(The following is the next entry in a 31-day blog journey through John Piper’s, Brothers, We Are Not Professionals: A Plea to Pastors for a Radical Ministry [Broadman and Holman, 2002.]
When our people cast fear to the wind and spend themselves and risk their lives and fortune in the cause of God’s truth, and in love for other people, then God is revealed for who he really is: infinitely valuable and satisfying—so much so that His people don’t need the fleeting pleasures of sin in order to be content…. What I want to argue is that the most powerful and painful acts of radical obedience, beginning with remorse for sin, must be motivated by an awakened taste for pleasure in God, and that the preaching that kindles this must constantly portray God as supremely and everlastingly satisfying (120-121).
The only true sorrow for not having holiness comes from a love for holiness, not just from a fear of the consequences of not having it. Or a more precise way to say it is this: true remorse over not having holiness is remorse over not enjoying God and living by the impulses of that joy (123).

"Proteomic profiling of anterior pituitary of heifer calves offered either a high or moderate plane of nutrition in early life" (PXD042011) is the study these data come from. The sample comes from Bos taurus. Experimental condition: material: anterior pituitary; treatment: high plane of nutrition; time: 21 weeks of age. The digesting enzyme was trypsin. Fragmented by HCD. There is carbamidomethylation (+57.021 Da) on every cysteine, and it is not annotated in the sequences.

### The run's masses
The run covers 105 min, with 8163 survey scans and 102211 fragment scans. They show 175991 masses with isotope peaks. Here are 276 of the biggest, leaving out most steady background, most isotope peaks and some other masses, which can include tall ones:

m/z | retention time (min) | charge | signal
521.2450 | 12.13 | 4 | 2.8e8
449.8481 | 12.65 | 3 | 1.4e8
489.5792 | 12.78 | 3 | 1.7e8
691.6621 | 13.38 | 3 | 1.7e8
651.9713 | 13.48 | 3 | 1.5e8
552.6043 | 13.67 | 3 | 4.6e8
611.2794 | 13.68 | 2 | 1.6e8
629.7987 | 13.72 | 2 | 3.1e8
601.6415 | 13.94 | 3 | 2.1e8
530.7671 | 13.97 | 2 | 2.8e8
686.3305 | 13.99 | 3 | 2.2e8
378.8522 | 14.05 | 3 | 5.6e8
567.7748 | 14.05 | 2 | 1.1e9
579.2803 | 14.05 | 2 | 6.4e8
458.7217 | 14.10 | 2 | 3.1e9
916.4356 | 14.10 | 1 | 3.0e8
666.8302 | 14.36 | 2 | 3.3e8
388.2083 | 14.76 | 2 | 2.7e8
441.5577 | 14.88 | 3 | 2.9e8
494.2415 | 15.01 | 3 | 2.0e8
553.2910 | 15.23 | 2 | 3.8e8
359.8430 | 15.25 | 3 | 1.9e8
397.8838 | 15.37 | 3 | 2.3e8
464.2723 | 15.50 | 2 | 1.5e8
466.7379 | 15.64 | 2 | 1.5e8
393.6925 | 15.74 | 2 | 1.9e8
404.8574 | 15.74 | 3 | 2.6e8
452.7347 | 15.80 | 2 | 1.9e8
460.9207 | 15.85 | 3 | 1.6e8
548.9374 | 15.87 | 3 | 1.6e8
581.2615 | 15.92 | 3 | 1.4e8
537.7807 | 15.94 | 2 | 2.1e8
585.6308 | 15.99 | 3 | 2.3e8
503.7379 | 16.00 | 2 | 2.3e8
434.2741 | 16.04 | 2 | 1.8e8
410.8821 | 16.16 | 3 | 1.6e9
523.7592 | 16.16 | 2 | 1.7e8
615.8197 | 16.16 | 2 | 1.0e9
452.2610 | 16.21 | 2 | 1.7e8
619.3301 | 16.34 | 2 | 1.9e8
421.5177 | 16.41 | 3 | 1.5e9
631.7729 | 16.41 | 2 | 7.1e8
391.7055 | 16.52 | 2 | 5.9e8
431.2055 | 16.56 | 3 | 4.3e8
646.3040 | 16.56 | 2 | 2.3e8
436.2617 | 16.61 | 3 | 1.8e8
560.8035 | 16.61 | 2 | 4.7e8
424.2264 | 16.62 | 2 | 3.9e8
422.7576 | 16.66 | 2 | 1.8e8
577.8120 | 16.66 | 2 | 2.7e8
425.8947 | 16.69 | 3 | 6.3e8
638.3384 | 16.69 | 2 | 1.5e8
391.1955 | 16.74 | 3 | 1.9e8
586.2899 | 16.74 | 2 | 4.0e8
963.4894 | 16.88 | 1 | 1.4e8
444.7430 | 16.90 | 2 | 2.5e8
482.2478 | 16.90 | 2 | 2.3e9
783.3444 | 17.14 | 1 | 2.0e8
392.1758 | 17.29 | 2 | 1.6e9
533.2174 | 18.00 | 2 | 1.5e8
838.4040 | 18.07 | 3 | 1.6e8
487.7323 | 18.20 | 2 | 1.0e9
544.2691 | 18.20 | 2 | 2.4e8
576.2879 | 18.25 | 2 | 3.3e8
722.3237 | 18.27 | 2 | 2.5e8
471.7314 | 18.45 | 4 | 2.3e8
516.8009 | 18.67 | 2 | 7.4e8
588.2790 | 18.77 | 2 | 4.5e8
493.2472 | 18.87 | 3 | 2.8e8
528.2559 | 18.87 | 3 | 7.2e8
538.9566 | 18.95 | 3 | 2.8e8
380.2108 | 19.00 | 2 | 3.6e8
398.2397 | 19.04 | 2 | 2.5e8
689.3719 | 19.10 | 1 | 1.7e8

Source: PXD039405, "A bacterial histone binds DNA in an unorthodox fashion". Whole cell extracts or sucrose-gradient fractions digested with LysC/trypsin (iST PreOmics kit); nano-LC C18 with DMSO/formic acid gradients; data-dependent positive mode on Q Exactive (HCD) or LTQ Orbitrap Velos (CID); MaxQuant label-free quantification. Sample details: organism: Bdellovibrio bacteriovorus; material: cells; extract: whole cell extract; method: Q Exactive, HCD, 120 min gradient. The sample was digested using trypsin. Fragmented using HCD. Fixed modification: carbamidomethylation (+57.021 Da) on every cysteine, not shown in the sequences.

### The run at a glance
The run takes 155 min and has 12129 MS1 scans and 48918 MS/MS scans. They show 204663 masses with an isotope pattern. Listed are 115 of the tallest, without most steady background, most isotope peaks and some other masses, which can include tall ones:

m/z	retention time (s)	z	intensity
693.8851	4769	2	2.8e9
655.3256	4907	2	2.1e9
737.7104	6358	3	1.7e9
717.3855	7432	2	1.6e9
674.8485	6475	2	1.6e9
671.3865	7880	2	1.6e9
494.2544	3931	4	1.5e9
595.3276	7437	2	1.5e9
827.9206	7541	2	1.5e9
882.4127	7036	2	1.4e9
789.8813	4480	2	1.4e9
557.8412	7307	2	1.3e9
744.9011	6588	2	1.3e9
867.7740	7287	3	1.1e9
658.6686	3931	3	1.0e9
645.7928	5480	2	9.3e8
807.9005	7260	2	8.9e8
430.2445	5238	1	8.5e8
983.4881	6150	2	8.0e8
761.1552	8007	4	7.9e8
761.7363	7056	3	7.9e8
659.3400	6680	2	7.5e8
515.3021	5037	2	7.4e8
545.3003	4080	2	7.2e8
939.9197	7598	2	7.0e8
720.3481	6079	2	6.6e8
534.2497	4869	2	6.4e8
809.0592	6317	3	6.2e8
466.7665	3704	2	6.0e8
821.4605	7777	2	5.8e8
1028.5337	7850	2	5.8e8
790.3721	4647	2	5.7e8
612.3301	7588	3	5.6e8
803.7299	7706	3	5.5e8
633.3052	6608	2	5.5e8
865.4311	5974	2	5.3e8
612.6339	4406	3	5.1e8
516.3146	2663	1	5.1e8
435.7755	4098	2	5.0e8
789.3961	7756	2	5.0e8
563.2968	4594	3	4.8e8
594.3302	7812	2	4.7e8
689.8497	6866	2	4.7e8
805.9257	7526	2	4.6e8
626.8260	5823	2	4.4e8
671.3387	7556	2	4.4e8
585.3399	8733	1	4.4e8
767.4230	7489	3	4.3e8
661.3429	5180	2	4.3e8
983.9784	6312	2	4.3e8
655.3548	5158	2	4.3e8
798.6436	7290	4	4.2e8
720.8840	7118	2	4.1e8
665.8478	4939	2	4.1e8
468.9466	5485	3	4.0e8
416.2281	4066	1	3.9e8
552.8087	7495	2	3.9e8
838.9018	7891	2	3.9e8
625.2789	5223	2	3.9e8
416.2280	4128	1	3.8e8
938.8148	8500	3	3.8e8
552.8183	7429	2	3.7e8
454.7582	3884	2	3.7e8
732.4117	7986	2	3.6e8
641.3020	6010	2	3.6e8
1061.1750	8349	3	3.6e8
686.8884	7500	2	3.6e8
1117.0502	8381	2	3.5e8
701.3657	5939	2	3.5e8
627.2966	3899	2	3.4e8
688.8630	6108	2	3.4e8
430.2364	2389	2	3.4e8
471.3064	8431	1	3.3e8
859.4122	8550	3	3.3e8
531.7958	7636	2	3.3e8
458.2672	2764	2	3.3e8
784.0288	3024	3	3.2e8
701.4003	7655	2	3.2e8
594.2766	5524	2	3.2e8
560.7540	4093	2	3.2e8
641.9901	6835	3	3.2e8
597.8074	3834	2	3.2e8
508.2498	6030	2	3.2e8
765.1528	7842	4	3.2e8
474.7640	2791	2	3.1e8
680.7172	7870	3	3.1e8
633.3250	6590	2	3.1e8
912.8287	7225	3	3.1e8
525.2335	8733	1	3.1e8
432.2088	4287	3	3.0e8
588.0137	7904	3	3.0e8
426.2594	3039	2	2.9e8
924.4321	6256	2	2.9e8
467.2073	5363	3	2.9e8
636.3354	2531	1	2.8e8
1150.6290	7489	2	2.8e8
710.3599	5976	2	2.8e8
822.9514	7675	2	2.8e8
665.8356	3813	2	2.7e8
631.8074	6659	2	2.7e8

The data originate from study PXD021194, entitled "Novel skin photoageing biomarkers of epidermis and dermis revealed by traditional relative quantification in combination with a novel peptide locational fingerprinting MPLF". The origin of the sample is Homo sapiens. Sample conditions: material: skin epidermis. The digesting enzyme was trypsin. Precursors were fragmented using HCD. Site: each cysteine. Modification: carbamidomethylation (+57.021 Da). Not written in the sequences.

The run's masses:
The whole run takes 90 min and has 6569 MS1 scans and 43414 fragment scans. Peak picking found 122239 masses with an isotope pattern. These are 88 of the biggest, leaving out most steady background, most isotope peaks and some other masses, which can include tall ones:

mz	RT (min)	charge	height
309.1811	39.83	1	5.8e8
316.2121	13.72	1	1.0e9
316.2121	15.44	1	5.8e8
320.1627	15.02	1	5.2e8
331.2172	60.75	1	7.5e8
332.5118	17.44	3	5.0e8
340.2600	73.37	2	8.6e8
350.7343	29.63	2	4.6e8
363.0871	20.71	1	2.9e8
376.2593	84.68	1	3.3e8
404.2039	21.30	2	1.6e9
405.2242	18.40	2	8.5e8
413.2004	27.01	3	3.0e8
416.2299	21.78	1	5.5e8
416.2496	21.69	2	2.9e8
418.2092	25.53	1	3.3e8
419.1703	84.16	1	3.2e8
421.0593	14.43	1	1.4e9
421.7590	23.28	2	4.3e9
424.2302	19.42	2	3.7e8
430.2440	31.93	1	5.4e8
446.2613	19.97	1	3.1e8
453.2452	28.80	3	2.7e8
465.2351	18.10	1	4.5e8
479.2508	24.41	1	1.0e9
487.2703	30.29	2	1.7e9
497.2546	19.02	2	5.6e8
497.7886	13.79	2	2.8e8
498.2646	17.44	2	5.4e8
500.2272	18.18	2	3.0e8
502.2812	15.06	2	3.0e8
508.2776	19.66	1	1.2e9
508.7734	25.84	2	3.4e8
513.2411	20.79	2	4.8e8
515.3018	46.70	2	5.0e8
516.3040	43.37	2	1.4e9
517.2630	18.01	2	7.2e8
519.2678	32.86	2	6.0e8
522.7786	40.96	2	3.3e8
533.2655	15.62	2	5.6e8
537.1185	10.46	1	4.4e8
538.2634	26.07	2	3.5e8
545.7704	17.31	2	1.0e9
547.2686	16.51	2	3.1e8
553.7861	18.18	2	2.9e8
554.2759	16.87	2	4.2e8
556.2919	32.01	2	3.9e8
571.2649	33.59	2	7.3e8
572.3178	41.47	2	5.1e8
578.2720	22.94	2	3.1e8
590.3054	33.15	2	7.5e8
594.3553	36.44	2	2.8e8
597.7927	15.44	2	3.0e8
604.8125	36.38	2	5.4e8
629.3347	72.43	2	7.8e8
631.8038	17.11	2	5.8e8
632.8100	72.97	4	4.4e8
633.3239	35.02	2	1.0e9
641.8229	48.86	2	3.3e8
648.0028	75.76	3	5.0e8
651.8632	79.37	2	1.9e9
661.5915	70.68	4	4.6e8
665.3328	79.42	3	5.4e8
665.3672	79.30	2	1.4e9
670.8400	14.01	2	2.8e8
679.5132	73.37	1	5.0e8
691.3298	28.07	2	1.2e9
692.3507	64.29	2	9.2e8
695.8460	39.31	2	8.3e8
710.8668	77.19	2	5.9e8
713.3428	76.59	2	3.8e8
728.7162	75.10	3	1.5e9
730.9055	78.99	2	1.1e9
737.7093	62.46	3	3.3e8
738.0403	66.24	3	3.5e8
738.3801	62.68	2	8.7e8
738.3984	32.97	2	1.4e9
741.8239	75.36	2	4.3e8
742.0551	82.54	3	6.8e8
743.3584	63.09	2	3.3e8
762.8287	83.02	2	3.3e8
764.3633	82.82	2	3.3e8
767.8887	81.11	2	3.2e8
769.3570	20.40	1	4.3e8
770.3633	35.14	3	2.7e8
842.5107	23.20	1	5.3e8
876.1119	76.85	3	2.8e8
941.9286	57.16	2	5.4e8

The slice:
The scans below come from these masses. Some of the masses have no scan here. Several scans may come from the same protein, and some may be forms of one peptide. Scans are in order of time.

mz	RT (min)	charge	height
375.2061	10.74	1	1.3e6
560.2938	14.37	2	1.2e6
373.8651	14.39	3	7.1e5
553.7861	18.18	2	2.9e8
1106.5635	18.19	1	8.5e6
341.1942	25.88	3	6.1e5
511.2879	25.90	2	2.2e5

We must taste the pleasure of knowing God before we will experience the God-honoring pain of remorse for sin (124).
The reality of the eternal wrath of God upon the sinful souls of the unredeemed cannot be the lone motivation for faithful Gospel preaching. It must be one motivation, but not the only motivation. We are not simply calling people to avoid hell. Instead, we are calling people to enjoy the glory of God rather than the fleeting pleasures of sin. We are exhorting people to embrace an all-satisfying God rather than be satisfied with a life lived apart from their Creator.
Neither heaven nor hell motivates people to holiness if the detour away from wrath and the road to bliss do not offer a God greater than anything this world has to offer. When we see how much God there is to have, how wondrous he is, and how little this world offers in comparison to him, we can be brought to our knees for not having seeing this glorious sight sooner that we have finally seen it. That is, when I see that our God is all-sufficient in peace and power, I repent for any anxiety in an earthly trial.
I am eager to proclaim and all-satisfying God on this Sunday. I hope so people will hear a great picture of the glory of the Wonderful Counselor who is the Mighty God. My prayer is that the story of the God who gave himself to us the first Christmas might bring many people to turn from sin to God.